The more I try to take steps towards a new normal, the more the past digs its claws in. Next month will be seven years. I’ve tried to have two relationships in the passing years since, and while they didn’t work for reasons now, but clearly not then, very obvious to me, part of me wonders if I’m broken beyond repair.
When my life is in individual compartments, I can micromanage each with the care they require. But that isn’t the way I want to live my life. I need to open the boxes, and connect the puzzle pieces to find some unity. Of course, as I write these words, I’m reminded of the 1,000 piece puzzle I finished working on a few months ago.
It was a scene of an old country kitchen, a field of wild flowers outside the window above the sink. Bounty of fruit and vegetables strewn across the farm table. Wooden planks interconnected to create the floor. Each piece had a subtle, distinct shape, all the while looking the same when laid out on the table for me to search through. I guess that’s what the facets of my life feel like now, as I take steps to blend bit by bit, a little at a time.
The last few days I’ve been carrying a lump of tears nestled in my throat, a delicate burden a soft wind could knock over into a well of tears in my eyes, resulting in salty water streaked cheeks. Grief is exhausting work. People feel the need to say it gets better ALL. THE. TIME.
You know what? It doesn’t.
It gets different, sometimes it gets easier to manage or deflect.
And sometimes, it gets harder.
Oddly enough, when I was on my own between relationships, the weight of my grief felt lighter. I still missed Michael more than you can imagine, but looking back, I realized there was something strengthening in the reality of my surviving it.
My relationship with C, and the one that came after him was so different. Almost so much so that even comparing them to what I’ve found this time around is unfair. Still, I wonder if I know too much to ever have the kind of relationship I crave. Maybe my family needs too much—too much patience, too much understanding, too much self-sacrifice. Too much love.
While reading an essay in Modern Loss, I read something I’ve been feeling a lot lately, regarding my own self confidence, and the never ending struggle to feel comfortable in my own body. On losing her husband of some 40 years, an older widow wrote about the intimacy that comes with time and raising a family together. Your bodies age together, and so many of the insecurities that might arise from physical intimacy or confidence of our appearances simply become part of your story together. I was so much better at accepting my body when Michael was alive because he knew the story of what it was when we met, and everything that literally shaped it during the 16 years we spent together.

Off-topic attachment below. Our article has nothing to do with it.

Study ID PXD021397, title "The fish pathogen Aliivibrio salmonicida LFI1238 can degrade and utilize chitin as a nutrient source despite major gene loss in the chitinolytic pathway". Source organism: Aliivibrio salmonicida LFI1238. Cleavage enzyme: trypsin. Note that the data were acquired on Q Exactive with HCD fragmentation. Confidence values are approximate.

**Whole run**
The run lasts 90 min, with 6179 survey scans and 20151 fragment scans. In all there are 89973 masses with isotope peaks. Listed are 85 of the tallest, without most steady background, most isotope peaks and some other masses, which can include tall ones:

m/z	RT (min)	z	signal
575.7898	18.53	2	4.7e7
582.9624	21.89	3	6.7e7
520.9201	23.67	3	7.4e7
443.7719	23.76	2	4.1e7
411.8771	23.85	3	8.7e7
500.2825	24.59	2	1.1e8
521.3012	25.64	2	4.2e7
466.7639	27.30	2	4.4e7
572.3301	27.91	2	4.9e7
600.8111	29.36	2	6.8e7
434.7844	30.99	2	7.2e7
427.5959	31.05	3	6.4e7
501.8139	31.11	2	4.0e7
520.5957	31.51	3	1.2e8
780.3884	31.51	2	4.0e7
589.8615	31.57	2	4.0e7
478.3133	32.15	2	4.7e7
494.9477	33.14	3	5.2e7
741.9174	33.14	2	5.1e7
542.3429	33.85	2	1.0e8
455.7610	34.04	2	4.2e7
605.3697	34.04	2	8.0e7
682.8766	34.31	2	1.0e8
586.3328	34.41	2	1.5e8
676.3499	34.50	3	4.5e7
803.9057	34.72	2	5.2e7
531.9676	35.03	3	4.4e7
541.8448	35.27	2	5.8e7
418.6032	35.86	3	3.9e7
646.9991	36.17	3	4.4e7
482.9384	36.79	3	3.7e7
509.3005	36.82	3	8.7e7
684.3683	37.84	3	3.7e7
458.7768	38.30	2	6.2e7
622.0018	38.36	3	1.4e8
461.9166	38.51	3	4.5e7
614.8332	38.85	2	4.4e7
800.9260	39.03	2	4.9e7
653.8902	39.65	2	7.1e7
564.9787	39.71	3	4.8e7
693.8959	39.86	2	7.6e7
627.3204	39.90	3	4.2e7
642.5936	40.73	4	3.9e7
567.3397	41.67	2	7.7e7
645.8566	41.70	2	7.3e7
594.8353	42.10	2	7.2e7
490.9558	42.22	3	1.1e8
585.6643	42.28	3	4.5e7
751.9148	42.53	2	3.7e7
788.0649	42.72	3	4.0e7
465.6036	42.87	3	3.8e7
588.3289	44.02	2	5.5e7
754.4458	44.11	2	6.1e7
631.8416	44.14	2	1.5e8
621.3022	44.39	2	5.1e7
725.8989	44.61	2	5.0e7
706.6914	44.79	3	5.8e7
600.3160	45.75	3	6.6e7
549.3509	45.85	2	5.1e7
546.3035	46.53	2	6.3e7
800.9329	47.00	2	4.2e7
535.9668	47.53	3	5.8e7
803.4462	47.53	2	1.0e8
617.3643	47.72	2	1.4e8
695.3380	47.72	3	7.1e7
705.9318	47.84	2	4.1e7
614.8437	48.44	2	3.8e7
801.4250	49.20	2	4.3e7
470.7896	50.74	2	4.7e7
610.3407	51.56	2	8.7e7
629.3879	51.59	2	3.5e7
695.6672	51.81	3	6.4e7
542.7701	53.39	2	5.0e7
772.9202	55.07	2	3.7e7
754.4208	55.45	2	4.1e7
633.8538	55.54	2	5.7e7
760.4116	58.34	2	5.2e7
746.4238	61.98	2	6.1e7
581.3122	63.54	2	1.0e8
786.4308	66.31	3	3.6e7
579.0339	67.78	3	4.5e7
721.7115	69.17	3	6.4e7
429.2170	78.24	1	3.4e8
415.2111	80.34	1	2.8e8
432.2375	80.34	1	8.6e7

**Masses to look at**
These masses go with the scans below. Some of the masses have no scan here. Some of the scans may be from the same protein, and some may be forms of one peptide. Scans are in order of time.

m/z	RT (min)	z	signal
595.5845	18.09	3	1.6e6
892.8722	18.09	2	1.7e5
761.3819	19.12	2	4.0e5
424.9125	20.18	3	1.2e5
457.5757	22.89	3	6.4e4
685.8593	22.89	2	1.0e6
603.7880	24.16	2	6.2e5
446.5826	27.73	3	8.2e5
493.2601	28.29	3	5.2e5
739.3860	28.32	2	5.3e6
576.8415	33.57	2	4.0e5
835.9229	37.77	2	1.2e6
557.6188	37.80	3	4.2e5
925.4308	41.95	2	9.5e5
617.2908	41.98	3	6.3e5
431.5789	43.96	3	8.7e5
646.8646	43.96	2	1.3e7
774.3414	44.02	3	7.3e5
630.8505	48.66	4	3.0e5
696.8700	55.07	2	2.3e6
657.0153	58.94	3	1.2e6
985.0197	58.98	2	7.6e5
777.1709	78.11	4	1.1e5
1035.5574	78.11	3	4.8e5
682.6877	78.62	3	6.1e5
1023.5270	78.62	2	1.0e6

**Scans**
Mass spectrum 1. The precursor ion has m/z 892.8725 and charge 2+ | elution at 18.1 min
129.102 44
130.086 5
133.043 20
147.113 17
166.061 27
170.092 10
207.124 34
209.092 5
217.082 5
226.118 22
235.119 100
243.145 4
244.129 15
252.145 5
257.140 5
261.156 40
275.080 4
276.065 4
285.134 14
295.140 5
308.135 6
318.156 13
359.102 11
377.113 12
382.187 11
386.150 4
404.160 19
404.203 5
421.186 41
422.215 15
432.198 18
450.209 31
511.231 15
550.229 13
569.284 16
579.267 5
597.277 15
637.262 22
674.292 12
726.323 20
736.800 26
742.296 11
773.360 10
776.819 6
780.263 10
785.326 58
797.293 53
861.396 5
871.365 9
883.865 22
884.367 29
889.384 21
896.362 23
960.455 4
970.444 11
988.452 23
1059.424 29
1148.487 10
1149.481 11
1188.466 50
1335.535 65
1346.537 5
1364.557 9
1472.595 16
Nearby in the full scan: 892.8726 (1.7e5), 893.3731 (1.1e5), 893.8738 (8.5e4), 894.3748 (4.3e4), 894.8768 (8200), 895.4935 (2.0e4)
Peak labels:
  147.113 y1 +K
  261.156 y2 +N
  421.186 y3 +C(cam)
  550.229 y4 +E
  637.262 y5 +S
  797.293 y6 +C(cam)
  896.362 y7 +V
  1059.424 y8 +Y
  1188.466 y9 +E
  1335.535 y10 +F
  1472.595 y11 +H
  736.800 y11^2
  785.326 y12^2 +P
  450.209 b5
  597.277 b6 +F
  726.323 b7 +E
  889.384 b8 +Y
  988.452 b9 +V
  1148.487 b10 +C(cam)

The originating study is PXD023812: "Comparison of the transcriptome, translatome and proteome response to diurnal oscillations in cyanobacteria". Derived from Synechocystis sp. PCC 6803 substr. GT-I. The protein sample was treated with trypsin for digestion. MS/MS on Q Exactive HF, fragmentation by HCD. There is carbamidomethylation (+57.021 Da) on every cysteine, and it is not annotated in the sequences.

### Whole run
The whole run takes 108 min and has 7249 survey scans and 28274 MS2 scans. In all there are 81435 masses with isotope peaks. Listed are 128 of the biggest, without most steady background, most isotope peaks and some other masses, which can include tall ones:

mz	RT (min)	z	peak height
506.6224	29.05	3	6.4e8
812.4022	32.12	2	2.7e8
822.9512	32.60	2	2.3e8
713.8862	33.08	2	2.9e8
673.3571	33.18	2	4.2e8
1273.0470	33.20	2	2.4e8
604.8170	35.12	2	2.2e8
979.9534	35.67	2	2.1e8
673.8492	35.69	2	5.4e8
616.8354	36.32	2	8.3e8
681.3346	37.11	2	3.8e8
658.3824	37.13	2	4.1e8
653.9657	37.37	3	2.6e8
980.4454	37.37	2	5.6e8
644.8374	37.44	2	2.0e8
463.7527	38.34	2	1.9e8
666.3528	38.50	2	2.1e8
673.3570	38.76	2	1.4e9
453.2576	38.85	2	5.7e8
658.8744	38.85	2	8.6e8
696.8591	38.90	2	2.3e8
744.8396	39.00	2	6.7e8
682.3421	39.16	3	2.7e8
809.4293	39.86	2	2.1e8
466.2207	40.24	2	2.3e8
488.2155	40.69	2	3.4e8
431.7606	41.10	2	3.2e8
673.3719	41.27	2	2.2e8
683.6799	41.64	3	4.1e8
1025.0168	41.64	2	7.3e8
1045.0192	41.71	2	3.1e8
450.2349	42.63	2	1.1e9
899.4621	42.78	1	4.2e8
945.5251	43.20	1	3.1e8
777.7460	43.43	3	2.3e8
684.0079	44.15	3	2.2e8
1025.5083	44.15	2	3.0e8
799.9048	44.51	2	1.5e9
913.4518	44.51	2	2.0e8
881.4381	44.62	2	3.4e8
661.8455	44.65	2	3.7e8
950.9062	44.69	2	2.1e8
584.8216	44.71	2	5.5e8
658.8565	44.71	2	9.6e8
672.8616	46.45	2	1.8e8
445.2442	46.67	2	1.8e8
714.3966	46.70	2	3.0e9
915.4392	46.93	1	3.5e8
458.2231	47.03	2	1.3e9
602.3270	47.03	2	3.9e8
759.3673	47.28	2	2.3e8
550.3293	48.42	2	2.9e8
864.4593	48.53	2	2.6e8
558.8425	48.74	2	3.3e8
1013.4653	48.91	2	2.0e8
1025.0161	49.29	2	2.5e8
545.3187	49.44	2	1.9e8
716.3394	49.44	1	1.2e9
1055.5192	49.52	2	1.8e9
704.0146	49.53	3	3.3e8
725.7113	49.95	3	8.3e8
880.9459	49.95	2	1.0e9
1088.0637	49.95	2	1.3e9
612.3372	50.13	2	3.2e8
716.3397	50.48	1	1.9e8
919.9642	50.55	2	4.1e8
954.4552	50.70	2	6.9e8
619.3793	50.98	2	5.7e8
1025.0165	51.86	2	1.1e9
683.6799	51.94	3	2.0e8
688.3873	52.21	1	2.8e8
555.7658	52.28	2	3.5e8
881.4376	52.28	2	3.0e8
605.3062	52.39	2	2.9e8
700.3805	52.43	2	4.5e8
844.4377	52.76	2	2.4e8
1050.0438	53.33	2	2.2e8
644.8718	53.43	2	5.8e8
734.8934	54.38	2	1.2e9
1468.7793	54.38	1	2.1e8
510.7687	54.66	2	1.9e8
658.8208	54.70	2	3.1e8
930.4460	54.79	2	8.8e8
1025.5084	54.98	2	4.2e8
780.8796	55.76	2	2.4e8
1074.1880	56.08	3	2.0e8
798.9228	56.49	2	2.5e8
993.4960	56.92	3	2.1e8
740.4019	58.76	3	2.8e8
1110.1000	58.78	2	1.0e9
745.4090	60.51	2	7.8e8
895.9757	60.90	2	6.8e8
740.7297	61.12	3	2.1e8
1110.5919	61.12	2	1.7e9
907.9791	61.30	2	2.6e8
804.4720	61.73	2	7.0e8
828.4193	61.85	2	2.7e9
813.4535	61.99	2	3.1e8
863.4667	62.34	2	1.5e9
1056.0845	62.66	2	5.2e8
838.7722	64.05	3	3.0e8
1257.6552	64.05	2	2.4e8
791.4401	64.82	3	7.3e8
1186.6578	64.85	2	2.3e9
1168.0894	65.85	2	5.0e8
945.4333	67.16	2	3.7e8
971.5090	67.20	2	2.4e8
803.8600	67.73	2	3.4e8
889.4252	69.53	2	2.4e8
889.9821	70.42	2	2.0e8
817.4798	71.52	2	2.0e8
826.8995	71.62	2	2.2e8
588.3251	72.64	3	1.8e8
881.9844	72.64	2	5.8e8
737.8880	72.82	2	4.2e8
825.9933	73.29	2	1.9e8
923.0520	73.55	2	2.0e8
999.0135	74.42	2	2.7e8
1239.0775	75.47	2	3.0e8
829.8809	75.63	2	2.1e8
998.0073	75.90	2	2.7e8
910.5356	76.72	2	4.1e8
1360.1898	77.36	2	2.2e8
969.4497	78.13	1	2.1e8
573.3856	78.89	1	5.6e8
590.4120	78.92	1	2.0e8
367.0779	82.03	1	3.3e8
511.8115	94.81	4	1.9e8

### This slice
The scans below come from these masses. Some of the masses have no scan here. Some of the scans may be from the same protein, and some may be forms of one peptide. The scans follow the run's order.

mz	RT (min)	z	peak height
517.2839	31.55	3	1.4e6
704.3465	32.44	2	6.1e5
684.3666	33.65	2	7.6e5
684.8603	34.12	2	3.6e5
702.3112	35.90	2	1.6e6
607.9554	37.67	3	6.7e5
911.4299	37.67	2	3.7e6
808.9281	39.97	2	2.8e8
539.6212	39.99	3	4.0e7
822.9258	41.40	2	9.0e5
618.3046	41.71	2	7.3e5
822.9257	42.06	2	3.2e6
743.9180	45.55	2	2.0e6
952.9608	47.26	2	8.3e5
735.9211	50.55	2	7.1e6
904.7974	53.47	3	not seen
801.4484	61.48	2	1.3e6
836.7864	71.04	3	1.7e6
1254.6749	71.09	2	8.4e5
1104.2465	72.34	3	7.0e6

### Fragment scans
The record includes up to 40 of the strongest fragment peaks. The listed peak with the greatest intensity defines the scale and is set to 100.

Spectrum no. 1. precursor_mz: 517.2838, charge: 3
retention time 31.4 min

Just one of the many thoughts on my mind, of which there are to many to dissect on these pages right now. And so, I do what I do best—retreat to the kitchen. Putting the unknown in pause to reconnect with the stable variables I can control.
We visited a few of my dearest friends in Brooklyn recently, and while I knew they would all appreciate a baked treat, there was one in particular whom I knew would especially love these Raspberry Violet Financiers. Erin almost cried when she tasted a financier at Ble Sucre when we were in Paris together six years ago. Oh, to think six years at this very moment I was in Paris for the very first time…
No need for fancy pans to make these. I used mini muffin tins. You do need violet syrup, though I suppose you can swap in another floral syrup of your liking.
A word about mixing the batter. It will look like too much butter, and very greasy when you first begin to mix it in. Don’t lose faith in me or this recipe. Once the browned butter is completely folded in, it’s a perfect batter.
This recipe is now part of my new site, Simmering. It can be found here.